Reading today’s entry from the 1930 blog that I mentioned yesterday revealed an interesting editorial from 1930 regarding price fixing and easy credit and how these factors DISTORT the functions of the market:
Editorial by T. Woodlock: Hits price-support schemes, which have perhaps never been so widely deplored yet so much in use. “Capital must have the discipline of pressure. Ease the pressure in the slightest and capital rushes in like a storm into an area of low barometer.” Price fixing systems merely prolong the agony of inefficient producers, with no advantage to anyone; relief, if necessary, should be given by means other than price fixing, even by the dole if we must, rather than “valorization” or “stabilization.” The US has some trouble accepting these ideas, possibly due to generally soft living conditions compared to the Old World. In fact, the US harbors a set of ideas that “together make a most incongruous mess.” We want abundant and cheap credit for all, especially the “little fellow,” but safety and high interest for our bank deposits; everyone is entitled to go into any line of business and succeed, and if he doesn’t, it’s the fault of a “big fellow”; and so forth. “We could do with a little more hardness of head in our economic thinking.”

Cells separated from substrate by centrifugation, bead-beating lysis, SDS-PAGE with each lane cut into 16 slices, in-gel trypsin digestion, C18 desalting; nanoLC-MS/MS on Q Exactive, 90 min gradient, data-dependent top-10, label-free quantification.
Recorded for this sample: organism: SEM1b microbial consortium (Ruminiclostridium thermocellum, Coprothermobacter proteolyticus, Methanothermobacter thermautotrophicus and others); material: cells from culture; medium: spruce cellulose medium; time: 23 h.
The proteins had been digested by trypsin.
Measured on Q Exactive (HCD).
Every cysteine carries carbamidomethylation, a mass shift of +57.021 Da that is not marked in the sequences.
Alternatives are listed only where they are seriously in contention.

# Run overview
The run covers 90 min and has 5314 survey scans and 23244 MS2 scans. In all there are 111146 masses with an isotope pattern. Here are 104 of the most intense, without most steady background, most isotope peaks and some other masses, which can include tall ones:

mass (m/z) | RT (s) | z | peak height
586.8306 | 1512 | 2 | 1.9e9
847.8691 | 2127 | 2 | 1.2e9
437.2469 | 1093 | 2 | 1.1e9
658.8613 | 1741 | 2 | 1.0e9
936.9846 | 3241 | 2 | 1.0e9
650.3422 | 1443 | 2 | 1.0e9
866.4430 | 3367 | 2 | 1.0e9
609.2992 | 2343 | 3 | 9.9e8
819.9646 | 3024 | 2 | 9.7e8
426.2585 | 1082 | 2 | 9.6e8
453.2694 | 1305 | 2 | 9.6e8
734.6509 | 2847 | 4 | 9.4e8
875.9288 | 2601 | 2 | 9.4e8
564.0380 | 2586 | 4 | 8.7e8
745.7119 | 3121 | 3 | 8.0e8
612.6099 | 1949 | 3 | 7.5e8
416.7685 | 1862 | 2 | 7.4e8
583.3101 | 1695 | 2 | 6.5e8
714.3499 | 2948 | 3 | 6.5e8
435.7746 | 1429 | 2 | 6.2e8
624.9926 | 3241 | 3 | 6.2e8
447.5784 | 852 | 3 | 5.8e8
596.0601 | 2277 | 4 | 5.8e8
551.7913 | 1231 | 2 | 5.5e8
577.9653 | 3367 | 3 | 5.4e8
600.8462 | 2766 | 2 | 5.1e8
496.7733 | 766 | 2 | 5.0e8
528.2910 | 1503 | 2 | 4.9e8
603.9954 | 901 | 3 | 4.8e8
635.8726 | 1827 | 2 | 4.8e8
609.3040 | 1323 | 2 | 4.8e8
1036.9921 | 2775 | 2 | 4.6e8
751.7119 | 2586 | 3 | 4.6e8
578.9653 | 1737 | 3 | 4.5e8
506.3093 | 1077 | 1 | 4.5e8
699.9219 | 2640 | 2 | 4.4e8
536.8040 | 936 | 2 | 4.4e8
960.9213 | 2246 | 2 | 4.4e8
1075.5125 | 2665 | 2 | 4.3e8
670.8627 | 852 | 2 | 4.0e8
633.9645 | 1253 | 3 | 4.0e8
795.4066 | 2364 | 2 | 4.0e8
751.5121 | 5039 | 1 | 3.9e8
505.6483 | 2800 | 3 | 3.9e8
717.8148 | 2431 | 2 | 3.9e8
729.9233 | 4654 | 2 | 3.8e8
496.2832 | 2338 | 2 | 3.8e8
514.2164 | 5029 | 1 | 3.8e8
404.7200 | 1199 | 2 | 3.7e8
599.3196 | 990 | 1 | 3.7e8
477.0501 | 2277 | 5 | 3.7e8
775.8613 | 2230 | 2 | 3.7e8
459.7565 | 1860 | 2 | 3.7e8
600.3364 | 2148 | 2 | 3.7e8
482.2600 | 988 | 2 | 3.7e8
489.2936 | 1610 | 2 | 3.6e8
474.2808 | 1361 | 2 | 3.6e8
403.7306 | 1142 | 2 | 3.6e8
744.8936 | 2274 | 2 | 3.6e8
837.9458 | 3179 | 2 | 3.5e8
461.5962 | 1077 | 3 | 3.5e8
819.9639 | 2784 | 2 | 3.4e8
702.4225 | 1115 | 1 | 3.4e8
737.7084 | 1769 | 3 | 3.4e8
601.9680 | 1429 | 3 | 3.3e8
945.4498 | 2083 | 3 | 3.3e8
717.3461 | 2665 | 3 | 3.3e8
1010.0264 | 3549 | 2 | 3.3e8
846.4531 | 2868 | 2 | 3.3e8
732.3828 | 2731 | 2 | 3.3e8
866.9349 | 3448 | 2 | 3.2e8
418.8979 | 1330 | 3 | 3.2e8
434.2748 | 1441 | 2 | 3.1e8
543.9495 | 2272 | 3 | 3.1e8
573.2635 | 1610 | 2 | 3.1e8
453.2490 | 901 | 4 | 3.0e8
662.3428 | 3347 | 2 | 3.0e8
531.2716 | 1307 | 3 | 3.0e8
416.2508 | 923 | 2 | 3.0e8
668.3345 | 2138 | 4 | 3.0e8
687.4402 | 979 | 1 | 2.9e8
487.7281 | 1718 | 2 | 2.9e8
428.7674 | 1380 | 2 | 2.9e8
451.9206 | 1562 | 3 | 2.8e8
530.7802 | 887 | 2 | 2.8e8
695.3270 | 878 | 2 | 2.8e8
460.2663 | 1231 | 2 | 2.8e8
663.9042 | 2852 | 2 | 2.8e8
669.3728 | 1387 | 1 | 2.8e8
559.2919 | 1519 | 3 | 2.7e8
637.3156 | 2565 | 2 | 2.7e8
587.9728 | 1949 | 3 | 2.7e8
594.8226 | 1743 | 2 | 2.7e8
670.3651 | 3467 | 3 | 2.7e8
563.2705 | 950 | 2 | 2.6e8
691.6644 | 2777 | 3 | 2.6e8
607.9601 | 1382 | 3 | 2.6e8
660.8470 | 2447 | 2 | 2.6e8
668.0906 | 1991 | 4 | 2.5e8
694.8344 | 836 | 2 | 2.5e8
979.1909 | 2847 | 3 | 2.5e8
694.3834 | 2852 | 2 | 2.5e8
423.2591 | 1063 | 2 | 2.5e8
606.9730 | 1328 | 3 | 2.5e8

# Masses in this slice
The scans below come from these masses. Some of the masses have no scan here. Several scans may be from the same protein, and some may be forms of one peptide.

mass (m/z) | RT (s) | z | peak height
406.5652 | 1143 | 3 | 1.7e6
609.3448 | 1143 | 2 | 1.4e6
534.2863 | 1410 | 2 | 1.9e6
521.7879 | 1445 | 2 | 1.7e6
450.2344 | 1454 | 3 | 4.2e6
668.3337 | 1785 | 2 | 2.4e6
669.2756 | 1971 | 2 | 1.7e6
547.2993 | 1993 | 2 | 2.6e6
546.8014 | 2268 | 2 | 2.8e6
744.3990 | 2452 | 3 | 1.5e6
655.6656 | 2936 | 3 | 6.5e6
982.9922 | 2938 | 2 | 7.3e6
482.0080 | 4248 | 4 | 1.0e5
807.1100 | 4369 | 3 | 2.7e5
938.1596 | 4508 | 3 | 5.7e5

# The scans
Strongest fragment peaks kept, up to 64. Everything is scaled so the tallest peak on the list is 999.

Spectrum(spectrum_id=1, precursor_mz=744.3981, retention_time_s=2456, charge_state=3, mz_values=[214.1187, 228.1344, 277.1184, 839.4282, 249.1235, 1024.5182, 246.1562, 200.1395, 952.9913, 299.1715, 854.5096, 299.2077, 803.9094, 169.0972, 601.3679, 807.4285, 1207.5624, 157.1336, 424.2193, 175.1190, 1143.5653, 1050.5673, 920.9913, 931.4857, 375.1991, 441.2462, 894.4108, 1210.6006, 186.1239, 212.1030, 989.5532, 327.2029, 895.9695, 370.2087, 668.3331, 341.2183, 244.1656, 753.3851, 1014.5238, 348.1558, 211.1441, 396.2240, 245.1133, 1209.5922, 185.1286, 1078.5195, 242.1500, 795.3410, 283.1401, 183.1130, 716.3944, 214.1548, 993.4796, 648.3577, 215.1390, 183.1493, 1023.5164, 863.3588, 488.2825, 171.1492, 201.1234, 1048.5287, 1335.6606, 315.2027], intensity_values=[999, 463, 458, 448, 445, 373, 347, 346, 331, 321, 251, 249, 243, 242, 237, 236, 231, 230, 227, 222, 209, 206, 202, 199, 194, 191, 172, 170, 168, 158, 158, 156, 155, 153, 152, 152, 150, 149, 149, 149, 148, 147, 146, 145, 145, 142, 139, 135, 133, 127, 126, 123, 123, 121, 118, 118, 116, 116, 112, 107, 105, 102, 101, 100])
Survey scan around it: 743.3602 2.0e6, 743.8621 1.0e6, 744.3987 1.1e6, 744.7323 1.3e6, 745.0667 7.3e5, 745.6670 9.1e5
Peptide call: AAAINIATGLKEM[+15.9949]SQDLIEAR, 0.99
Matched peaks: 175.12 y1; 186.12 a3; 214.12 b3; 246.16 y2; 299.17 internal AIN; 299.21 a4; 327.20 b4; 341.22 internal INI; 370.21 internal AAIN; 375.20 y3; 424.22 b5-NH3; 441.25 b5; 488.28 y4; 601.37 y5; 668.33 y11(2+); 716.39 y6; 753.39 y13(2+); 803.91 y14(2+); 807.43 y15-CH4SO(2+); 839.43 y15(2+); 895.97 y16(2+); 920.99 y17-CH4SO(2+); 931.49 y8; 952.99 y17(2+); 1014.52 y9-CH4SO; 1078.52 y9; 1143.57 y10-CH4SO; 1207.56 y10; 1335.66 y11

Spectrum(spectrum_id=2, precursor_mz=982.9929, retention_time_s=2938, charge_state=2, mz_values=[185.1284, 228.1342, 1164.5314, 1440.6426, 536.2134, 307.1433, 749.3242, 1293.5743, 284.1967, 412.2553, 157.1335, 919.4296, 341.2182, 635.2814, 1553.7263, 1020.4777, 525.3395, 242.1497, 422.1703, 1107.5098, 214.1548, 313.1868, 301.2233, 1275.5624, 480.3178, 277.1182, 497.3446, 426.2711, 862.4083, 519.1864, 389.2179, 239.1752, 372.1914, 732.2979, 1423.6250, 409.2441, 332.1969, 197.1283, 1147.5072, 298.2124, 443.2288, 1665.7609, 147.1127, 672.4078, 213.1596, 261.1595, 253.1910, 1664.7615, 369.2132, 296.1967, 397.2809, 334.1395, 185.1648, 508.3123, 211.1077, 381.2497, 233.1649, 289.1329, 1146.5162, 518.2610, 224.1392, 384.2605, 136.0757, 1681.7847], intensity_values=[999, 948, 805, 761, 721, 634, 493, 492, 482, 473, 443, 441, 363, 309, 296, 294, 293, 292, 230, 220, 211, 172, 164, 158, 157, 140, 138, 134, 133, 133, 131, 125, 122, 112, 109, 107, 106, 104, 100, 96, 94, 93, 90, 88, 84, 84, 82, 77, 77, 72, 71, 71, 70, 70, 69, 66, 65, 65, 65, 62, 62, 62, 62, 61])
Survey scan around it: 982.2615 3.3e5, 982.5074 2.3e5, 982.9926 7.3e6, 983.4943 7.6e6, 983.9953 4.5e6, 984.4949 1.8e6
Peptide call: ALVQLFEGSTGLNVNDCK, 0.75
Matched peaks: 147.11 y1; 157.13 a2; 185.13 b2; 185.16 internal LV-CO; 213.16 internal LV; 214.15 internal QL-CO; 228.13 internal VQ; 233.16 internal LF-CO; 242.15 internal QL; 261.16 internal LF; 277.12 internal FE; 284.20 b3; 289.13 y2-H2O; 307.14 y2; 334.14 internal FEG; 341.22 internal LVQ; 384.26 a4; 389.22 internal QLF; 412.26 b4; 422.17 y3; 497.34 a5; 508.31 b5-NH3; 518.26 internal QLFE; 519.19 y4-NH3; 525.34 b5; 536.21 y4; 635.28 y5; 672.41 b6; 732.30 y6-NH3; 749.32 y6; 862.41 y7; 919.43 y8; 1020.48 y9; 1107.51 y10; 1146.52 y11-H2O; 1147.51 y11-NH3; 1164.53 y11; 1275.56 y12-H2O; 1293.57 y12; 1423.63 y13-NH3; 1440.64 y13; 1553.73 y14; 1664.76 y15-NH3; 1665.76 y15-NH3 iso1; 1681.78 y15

Interestingly, many wise investment pros fault Easy Al Greenspan’s policies of super low rates (cheap money) for fueling the artificial boom and causing the bust over the last decade. It also stands to reason that excessive credit was a big cause of the Great Depression. See Benjamin Anderson’s work for great analysis of this.